The power to revoke or suspend a passport is a serious restriction on the fundamental rights of a citizen and should be exercised only when there is a sufficient cause, the Delhi High Court has said.
Justice Vibhu Bakhru also said that while revoking the passport of an individual, the authorities have to comply with the relevant provisions of the Passport Act and also follow the principles of natural justice, failing which such orders would be liable to be set aside.
The court made the observations while setting aside the Chief Passport Officer’s order extending the suspension of passport of one Sikandar Khan under Section 10 (public interest) of the Passport Act.
“The power to revoke or suspend a passport under Section 10 and Section 10A of the Act is a serious restriction on the fundamental rights of a citizen of India.
“… it is plainly clear that any order revoking or suspending the passport without sufficient cause and without complying with the express conditions as indicated under Sections 10 or 10A of the Act or without following the principles of natural justice, would be liable to be set aside,” the court said.
Khan, employed in Riyadh, Saudi Arabia, had challenged the Chief Passport Officer’s order.
The passport of Khan, a father of three who has been working as a marketing specialist in Riyadh since 2006, was suspended in September, 2016, when he was visiting India on the basis of information that he was involved in cheating Indian nationals in Saudi Arabia.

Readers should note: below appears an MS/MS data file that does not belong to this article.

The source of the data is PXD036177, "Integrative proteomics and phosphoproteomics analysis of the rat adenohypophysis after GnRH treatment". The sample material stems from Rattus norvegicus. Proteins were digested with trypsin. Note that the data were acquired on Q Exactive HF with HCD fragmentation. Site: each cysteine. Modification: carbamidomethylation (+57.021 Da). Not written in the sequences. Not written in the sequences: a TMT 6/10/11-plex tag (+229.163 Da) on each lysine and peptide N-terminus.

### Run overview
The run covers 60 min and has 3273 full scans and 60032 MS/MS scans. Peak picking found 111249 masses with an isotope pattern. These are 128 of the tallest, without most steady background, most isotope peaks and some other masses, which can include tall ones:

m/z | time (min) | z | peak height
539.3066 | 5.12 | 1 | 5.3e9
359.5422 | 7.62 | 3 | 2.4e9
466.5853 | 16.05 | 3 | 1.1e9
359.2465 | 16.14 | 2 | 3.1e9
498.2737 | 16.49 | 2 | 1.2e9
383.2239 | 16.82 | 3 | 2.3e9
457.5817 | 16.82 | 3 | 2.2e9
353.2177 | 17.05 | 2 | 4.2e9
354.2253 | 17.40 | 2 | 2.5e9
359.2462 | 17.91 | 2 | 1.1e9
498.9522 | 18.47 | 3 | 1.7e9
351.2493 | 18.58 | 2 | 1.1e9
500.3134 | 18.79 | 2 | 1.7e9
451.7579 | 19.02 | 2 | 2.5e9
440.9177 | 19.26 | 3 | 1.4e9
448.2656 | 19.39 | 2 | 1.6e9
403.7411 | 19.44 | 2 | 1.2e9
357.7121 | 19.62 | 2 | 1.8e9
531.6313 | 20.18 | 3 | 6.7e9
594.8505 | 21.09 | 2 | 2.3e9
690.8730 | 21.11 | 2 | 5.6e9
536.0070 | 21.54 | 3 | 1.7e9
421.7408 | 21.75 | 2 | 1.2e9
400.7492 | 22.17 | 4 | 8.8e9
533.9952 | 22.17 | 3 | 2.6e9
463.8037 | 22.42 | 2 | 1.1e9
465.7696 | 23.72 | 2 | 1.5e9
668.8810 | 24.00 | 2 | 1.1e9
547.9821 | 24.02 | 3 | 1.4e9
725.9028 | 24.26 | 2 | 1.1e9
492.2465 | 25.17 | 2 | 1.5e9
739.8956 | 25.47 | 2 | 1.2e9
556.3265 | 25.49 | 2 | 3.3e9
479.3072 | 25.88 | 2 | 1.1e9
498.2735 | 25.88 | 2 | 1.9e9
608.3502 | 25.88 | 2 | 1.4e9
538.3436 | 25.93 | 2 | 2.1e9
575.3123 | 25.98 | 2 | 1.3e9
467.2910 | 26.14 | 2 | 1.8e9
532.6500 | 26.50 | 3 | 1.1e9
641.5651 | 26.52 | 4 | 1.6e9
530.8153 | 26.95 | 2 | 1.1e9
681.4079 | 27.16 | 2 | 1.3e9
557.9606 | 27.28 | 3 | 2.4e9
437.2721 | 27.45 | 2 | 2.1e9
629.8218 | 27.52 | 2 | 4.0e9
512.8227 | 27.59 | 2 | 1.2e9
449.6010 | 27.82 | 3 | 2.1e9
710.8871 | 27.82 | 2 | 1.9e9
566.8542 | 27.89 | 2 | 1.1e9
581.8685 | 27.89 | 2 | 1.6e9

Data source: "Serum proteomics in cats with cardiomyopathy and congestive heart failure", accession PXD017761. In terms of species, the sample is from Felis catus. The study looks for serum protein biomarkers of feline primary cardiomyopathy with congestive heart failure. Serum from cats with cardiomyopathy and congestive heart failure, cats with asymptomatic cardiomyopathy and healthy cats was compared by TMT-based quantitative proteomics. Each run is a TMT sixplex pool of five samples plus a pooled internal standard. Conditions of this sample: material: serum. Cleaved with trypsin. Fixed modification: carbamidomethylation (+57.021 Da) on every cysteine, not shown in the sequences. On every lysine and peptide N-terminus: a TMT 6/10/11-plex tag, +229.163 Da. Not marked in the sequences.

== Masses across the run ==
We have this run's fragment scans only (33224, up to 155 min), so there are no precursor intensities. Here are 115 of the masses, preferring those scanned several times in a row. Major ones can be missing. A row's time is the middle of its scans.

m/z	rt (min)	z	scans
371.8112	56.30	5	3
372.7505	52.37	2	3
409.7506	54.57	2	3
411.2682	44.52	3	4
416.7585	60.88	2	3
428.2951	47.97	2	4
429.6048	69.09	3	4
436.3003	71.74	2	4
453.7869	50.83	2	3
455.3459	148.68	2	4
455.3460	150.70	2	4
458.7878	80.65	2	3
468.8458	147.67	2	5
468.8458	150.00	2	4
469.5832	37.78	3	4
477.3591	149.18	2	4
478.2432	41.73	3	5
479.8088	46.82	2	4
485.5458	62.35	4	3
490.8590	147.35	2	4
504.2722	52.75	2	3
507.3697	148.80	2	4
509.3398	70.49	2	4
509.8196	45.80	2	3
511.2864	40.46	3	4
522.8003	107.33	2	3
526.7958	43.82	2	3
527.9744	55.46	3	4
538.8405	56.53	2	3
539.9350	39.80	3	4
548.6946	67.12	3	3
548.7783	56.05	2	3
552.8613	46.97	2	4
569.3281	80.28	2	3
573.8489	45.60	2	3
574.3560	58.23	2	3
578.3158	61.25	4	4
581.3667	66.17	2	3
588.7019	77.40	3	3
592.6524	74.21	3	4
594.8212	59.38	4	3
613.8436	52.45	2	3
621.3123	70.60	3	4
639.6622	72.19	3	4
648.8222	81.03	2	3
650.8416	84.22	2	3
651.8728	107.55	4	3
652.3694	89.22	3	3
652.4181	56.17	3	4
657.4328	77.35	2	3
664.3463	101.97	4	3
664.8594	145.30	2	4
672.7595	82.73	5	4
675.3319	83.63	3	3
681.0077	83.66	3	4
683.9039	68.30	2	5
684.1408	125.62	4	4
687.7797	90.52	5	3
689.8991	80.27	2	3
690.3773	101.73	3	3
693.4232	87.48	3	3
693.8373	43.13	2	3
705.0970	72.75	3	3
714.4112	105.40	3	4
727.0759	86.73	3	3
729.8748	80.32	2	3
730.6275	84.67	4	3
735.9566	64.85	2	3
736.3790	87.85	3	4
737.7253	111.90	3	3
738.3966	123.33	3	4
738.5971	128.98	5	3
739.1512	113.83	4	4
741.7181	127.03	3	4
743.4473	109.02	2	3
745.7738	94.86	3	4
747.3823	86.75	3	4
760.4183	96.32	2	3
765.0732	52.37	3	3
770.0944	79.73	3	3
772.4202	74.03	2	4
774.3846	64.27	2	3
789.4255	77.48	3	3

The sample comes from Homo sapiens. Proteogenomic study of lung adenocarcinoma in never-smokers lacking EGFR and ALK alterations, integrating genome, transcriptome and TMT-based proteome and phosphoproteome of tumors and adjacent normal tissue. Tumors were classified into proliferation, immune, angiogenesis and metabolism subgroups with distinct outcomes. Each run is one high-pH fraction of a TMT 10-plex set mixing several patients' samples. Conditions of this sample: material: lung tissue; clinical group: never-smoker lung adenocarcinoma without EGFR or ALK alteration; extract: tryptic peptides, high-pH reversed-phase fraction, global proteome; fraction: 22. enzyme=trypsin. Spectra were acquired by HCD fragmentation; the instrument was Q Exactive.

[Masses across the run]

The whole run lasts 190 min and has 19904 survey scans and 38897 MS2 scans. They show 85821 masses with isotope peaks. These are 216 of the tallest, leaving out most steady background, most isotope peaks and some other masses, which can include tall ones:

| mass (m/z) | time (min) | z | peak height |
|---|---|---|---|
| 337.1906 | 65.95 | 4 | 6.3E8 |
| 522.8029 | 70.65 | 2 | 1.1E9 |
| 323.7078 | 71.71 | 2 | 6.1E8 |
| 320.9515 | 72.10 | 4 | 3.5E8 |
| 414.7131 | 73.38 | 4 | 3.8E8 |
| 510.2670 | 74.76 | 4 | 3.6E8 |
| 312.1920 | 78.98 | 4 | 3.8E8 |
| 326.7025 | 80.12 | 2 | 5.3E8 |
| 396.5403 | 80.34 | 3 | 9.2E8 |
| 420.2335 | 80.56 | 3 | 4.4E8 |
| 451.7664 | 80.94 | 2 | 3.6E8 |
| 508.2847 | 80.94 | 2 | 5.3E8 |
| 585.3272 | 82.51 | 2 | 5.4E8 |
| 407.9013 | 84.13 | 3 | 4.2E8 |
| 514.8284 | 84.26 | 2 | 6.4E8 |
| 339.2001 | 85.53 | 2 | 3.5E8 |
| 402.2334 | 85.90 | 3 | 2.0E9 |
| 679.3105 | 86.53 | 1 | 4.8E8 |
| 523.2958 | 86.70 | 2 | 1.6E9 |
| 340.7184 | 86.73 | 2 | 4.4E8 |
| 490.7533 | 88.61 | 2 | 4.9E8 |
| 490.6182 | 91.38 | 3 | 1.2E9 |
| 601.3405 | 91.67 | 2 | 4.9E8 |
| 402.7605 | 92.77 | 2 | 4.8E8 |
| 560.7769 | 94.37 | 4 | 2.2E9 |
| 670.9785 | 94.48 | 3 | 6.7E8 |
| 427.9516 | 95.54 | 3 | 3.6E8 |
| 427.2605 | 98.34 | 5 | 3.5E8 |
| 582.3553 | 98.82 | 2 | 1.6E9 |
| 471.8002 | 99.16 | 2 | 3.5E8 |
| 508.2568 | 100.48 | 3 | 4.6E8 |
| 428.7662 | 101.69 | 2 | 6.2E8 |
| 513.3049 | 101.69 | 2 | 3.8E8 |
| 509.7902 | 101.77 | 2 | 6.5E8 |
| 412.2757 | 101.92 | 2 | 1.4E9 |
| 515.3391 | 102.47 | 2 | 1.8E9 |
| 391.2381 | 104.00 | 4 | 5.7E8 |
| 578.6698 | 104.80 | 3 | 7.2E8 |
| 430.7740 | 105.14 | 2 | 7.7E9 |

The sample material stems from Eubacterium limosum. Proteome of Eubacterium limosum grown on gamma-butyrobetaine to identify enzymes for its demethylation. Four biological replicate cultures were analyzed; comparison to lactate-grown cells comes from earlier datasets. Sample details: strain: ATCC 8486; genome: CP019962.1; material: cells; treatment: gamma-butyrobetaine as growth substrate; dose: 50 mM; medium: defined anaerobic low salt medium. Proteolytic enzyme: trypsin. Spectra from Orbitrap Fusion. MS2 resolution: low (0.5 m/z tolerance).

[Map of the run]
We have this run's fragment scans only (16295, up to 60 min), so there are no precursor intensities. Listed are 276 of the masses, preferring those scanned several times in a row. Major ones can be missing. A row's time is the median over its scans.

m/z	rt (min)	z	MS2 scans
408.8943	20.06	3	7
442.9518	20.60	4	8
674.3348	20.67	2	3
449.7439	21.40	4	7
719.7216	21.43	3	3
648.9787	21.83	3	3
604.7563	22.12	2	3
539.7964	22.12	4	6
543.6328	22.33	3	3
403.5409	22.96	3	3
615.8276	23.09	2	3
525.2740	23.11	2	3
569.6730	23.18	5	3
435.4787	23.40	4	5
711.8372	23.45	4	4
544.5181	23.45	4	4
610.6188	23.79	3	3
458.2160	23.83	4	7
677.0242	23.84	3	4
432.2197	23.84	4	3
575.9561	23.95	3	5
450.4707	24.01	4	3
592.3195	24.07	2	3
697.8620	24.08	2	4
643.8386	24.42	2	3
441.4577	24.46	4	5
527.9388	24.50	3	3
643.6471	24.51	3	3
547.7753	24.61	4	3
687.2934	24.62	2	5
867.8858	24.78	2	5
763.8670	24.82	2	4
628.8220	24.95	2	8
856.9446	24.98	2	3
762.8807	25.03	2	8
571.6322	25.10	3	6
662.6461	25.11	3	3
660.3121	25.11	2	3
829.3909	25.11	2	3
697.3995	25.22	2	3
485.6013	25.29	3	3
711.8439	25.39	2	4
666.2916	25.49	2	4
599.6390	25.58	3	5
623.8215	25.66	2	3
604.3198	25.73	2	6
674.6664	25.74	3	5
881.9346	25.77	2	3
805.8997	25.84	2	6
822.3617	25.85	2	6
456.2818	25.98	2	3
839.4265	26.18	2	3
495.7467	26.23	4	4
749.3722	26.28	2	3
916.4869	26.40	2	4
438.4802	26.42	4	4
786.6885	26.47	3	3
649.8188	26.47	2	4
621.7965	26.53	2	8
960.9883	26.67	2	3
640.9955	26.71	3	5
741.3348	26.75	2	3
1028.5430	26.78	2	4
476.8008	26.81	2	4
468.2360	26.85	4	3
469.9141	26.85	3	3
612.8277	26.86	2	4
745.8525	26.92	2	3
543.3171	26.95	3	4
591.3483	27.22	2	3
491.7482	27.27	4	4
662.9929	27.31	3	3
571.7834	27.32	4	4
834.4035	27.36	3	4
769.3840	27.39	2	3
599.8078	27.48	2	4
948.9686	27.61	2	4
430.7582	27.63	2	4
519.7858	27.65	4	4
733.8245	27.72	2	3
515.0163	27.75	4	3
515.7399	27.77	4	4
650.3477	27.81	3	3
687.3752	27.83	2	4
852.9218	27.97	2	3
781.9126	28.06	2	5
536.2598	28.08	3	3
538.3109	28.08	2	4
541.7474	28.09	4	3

Due to suspension of his passport, he could not travel back and join work overseas.
Setting aside the order, by which the man’s passport was decided to be kept suspended till criminal proceedings against him are concluded by the Embassy of India in Riyadh, the court directed the authorities to immediately return his passport.
The court noted that under section 10 of the Act, a passport can be suspended or revoked if the passport authority deems it necessary to do so in the interests of the sovereignty and integrity of India, the security of India, friendly relations with any foreign foreign country, or in the interests of the general public.
“In the present case, there is no whisper of any allegation or any circumstance which would indicate that it is necessary to impound/revoke the petitioner’s passport in the interests of the sovereignty and integrity of India, the security of India or friendly relations of India with any foreign country.
“The only allegation is that a complaint was received that the petitioner was involved in looting/robbery in Saudi Arabia with the help of local police friends in Riyadh and information was received that some criminal cases were being investigated,” the court observed.
It further said in its judgement that there does not seem to be any material to establish that the petitioner was involved in looting and robbery, in Riyadh.
“Prima facie, it is also difficult to accept that the petitioner would want to travel to a country like Saudi Arabia (where the laws regarding robbery are very strict) in case, he was accused of any such activity,” it said, adding that there is no order from any concerned agency or any court restraining the petitioner from travelling overseas.
“Clearly, a bald allegation, would clearly be insufficient to fetter/deprive a valuable fundamental right of a citizen. Insofar as criminal cases are concerned, the petitioner affirms that closure reports have been filed,” it added.